The Death House – Sarah Pinborough
Release date: February 26th, 2015
Age Group: Young Adult
Toby’s life was perfectly normal… until it was unravelled by something as simple as a blood test.
Taken from his family, Toby now lives in the Death House: an out-of-time existence far from the modern world, where he, and the others who live there, are studied by Matron and her team of nurses. They’re looking for any sign of sickness. Any sign of their wards changing. Any sign that it’s time to take them to the sanatorium.
No one returns from the sanatorium.
Withdrawn from his house-mates and living in his memories of the past, Toby spends his days fighting his fear. But then a new arrival in the house shatters the fragile peace, and everything changes.
Because everybody dies. It’s how you choose to live that counts.
Sarah Pinborough’s books have always been able to captivate me and I’m slowly working my way through all her books. I enjoy her writing style and the amazing twists and concepts she puts in her books. The next one on my list was The Death House. I didn’t know too much about it when going in, which is the way I prefer it when I know the author is good. The Death House is not your usual kind of book. It centers on quite an emotionally heavy storyline, has practically only one location where the story plays out and it involves kids and adolescents in a very dark and somber setting.
Kids’ blood is being tested and when they are found to have a certain genetic defect, they are sent away. Our main character is one of those kids who arrives at a big house on an island after his blood test came back positive. This is not a voluntary decision though, kids are literally taken from their parents, whether they want to come with or not. They also don’t know where they are being brought, only that kids who are taken never return.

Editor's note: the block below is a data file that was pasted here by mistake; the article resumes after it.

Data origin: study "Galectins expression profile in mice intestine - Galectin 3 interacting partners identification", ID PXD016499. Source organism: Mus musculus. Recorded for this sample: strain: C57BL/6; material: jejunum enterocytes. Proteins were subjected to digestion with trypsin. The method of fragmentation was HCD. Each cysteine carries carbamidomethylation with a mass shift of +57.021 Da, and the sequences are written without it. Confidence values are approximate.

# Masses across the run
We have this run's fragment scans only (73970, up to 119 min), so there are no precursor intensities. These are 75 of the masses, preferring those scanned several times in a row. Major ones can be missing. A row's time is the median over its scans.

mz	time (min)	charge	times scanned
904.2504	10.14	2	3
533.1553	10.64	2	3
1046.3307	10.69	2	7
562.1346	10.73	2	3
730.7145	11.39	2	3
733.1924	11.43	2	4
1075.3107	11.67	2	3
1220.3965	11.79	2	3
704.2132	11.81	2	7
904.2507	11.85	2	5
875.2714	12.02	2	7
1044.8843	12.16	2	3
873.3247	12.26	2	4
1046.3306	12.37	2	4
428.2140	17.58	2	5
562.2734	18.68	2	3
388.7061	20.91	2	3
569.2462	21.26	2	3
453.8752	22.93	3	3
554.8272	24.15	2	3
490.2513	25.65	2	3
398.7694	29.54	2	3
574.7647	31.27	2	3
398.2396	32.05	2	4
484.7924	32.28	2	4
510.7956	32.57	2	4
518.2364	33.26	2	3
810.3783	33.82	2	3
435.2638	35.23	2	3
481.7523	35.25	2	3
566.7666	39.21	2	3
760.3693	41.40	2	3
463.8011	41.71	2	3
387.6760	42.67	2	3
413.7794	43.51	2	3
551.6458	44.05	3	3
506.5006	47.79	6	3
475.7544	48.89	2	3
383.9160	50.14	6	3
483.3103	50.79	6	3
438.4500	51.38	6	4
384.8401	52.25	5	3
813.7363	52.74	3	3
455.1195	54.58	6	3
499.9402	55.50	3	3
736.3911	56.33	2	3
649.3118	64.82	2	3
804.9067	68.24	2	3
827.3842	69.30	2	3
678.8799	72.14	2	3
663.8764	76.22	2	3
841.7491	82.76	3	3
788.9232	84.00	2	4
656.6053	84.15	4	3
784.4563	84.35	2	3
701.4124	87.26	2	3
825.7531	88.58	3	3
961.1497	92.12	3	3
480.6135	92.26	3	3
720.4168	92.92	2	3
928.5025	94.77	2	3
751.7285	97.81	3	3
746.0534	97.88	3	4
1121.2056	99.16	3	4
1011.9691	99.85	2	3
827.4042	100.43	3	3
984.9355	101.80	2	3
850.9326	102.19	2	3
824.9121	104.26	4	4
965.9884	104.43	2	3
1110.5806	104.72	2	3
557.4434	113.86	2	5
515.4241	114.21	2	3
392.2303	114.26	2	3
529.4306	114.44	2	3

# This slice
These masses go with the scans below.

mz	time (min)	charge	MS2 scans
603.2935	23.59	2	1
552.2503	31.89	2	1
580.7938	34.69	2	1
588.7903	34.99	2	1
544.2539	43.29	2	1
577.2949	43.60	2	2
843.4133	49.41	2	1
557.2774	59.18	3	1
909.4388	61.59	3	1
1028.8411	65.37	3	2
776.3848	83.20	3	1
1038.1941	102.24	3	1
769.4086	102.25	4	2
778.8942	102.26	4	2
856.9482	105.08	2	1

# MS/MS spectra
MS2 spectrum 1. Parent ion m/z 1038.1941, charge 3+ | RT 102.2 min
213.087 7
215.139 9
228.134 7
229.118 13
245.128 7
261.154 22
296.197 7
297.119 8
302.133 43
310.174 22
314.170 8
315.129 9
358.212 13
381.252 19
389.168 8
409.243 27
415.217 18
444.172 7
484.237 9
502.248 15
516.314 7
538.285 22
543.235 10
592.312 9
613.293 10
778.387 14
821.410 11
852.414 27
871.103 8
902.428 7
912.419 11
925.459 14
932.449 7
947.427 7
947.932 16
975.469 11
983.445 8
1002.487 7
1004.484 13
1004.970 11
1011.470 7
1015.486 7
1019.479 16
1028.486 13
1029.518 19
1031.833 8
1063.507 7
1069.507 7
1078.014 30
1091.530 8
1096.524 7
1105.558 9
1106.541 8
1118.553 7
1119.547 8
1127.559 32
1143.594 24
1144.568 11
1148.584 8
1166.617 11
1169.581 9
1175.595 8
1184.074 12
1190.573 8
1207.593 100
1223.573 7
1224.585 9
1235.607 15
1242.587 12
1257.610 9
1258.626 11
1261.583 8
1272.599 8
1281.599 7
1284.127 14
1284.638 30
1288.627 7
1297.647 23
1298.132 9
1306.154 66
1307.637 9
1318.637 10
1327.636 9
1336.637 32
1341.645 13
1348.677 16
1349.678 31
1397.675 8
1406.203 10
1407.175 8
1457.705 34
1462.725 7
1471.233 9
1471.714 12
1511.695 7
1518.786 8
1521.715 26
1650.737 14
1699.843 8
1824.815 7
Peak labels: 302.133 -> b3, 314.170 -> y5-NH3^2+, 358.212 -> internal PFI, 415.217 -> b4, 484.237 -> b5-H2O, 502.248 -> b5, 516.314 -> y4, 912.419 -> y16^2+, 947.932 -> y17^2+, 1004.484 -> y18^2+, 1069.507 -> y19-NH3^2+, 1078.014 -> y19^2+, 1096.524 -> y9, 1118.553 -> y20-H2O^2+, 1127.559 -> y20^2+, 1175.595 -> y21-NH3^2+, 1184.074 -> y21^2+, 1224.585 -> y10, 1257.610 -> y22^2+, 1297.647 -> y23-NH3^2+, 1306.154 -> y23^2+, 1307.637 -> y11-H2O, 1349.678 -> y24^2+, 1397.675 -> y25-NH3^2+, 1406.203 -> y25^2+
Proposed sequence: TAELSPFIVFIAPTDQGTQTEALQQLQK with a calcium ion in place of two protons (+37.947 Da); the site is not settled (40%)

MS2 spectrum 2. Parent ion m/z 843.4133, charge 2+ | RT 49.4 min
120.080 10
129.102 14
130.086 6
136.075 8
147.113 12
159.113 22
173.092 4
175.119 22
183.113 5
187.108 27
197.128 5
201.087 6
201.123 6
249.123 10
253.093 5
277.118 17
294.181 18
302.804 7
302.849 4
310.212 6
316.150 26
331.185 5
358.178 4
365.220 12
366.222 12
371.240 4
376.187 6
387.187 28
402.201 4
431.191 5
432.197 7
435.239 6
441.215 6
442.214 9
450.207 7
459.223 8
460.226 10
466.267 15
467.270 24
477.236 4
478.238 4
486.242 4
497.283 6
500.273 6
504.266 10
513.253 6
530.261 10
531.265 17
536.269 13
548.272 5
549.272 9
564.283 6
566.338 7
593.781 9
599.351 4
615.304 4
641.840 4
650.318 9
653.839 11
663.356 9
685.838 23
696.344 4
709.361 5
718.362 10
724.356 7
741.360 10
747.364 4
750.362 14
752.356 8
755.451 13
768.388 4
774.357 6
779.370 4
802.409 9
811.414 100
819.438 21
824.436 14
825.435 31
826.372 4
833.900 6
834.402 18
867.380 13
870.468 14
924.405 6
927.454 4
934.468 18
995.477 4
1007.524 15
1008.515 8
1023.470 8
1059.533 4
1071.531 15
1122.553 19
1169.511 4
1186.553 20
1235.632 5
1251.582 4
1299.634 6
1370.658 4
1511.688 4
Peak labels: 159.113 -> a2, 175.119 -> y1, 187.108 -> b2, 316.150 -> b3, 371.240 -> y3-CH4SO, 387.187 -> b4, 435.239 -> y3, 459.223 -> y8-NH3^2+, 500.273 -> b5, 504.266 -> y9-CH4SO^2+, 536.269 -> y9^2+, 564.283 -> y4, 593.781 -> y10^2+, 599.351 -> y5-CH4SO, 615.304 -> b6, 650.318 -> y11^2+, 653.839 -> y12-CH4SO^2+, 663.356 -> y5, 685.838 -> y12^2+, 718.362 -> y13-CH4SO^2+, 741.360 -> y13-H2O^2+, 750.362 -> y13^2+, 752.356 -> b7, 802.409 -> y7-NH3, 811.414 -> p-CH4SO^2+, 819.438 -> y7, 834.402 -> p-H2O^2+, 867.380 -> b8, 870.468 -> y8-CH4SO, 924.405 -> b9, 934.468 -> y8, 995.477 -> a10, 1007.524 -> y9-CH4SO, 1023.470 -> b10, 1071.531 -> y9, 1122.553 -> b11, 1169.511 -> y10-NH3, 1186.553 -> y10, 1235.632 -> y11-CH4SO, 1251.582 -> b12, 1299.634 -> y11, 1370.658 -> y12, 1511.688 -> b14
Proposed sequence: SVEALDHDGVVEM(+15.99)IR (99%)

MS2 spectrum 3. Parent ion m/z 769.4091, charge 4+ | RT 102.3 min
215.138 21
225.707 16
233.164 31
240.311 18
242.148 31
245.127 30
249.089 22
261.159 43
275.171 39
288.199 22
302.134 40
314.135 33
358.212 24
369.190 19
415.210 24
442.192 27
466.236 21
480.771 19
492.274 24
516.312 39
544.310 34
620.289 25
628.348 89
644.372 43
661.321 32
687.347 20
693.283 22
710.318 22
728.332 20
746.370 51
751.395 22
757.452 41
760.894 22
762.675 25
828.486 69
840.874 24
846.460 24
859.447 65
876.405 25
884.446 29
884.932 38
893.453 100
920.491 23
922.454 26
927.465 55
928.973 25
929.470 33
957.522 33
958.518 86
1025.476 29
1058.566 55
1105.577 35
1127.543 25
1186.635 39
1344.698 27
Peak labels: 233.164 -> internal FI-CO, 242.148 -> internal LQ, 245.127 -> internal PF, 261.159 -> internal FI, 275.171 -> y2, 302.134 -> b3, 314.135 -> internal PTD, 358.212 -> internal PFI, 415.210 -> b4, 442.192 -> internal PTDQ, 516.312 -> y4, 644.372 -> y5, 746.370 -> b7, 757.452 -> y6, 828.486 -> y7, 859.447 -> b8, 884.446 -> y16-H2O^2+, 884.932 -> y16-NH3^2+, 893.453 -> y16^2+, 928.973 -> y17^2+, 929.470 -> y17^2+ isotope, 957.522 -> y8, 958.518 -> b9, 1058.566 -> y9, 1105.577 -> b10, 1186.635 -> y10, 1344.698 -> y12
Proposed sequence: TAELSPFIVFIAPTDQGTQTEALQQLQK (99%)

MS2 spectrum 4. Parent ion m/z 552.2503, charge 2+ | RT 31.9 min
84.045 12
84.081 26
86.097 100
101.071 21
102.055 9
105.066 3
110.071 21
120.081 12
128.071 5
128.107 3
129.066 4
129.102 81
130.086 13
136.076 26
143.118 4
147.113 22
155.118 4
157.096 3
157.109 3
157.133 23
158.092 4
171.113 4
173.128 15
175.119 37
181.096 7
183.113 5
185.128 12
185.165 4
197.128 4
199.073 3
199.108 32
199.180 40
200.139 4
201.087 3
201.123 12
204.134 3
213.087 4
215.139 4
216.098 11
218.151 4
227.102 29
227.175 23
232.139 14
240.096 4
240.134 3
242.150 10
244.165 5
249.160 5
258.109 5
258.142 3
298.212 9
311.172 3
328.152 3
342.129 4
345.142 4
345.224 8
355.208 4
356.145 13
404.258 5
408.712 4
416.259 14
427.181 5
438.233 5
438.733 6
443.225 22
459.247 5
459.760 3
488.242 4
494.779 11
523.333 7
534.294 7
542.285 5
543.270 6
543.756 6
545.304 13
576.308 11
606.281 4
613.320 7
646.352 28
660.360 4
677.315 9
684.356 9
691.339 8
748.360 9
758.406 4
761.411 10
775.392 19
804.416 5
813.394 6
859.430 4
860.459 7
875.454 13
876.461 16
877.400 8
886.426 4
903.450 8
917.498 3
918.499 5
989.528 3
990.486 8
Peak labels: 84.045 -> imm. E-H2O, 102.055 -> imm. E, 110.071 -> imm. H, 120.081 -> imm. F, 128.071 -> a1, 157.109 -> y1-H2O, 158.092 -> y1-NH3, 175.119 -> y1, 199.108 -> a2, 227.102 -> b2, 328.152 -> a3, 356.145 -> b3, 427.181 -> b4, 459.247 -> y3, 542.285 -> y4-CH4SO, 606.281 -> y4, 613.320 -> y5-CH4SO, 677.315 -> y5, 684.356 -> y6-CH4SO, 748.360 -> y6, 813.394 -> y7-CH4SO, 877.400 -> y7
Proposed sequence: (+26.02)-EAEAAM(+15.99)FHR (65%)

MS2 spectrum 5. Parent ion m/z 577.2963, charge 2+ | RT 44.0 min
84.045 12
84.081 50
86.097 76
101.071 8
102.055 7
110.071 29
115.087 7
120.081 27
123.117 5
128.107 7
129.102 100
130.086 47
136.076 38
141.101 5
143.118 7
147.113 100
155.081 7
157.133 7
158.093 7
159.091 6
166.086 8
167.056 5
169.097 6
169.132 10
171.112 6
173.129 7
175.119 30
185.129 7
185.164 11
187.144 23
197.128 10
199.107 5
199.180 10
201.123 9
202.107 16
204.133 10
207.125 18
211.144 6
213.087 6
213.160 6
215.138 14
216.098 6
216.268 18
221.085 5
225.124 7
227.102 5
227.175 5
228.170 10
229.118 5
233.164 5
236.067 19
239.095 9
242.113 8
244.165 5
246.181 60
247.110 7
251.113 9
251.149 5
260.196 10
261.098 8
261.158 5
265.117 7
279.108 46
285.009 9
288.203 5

It is kept very vague what the genetic defect actually does. It is only hinted at throughout the book, but it seems to be linked to events in the past and this kidnapping thing is a sort of prevention to stop it from happening again. The house has several kids, all divided over dorms. Whenever one of them gets ill they know that person will be taken to the elevator and brought to the top floor very soon. They don’t know what happens there, kids who get ill just get taken during the night, wheeled in the elevator and never come back. The symptoms are never the same, so people are never sure when they are actually ill from their genetic defect or if they’ve just caught a bug. This brings a lot of uncertainty and fear, but also denial and hope.
These are kids we’re talking about and even in their circumstances they will try to shift everything into a simpler situation. That’s why a sort of rivalry between the different dorms happens. Toby’s dorm is the only dorm that hasn’t had anyone taken yet and he wears it as a badge of honour. He frequently clashes with the leader of another dorm, especially when another batch of kids arrive and this time a beautiful girl is among them. Far away from home and faced with an uncertain future, these kids live through jealousy, fear, elation and love.
A very remarkable part of the book is when the kids see snow for the very first time. This is another hint at the fact that this might be a post-apocalyptic world where snow is not common at all. It’s like a light has finally been turned on in this glum part of the world where they have been brought. The kids can be young again, without thinking about their future or getting ill.
There are some truly heart breaking parts in the book. It’s easy to get attached to the different characters, they’re kids and they’ve abruptly been taken from their home knowing they will never return and will probably die. That is also a thing all the kids have in common and though there is a fierce rivalry going on in the house, it still connects them on some level. So when one of my favourites got ill, the storyline that followed literally broke my heart.
The ending is surprising and heart-wrenching, showing how the kids through their ordeal have become very mature and are capable of making choices that are beyond their years. This book has shown me a different side of Pinborough’s work. Where here “Dr. Thomas Bond” books used a historical mystery to create an amazing story full of real historical facts but with a supernatural twists; and 13 minutes is a dark coming-of-age tale with a surprising twist; The Death House is a dark and gloomy book packed full with emotions. I’m very excited to read more of her books and find out what else she is capable of!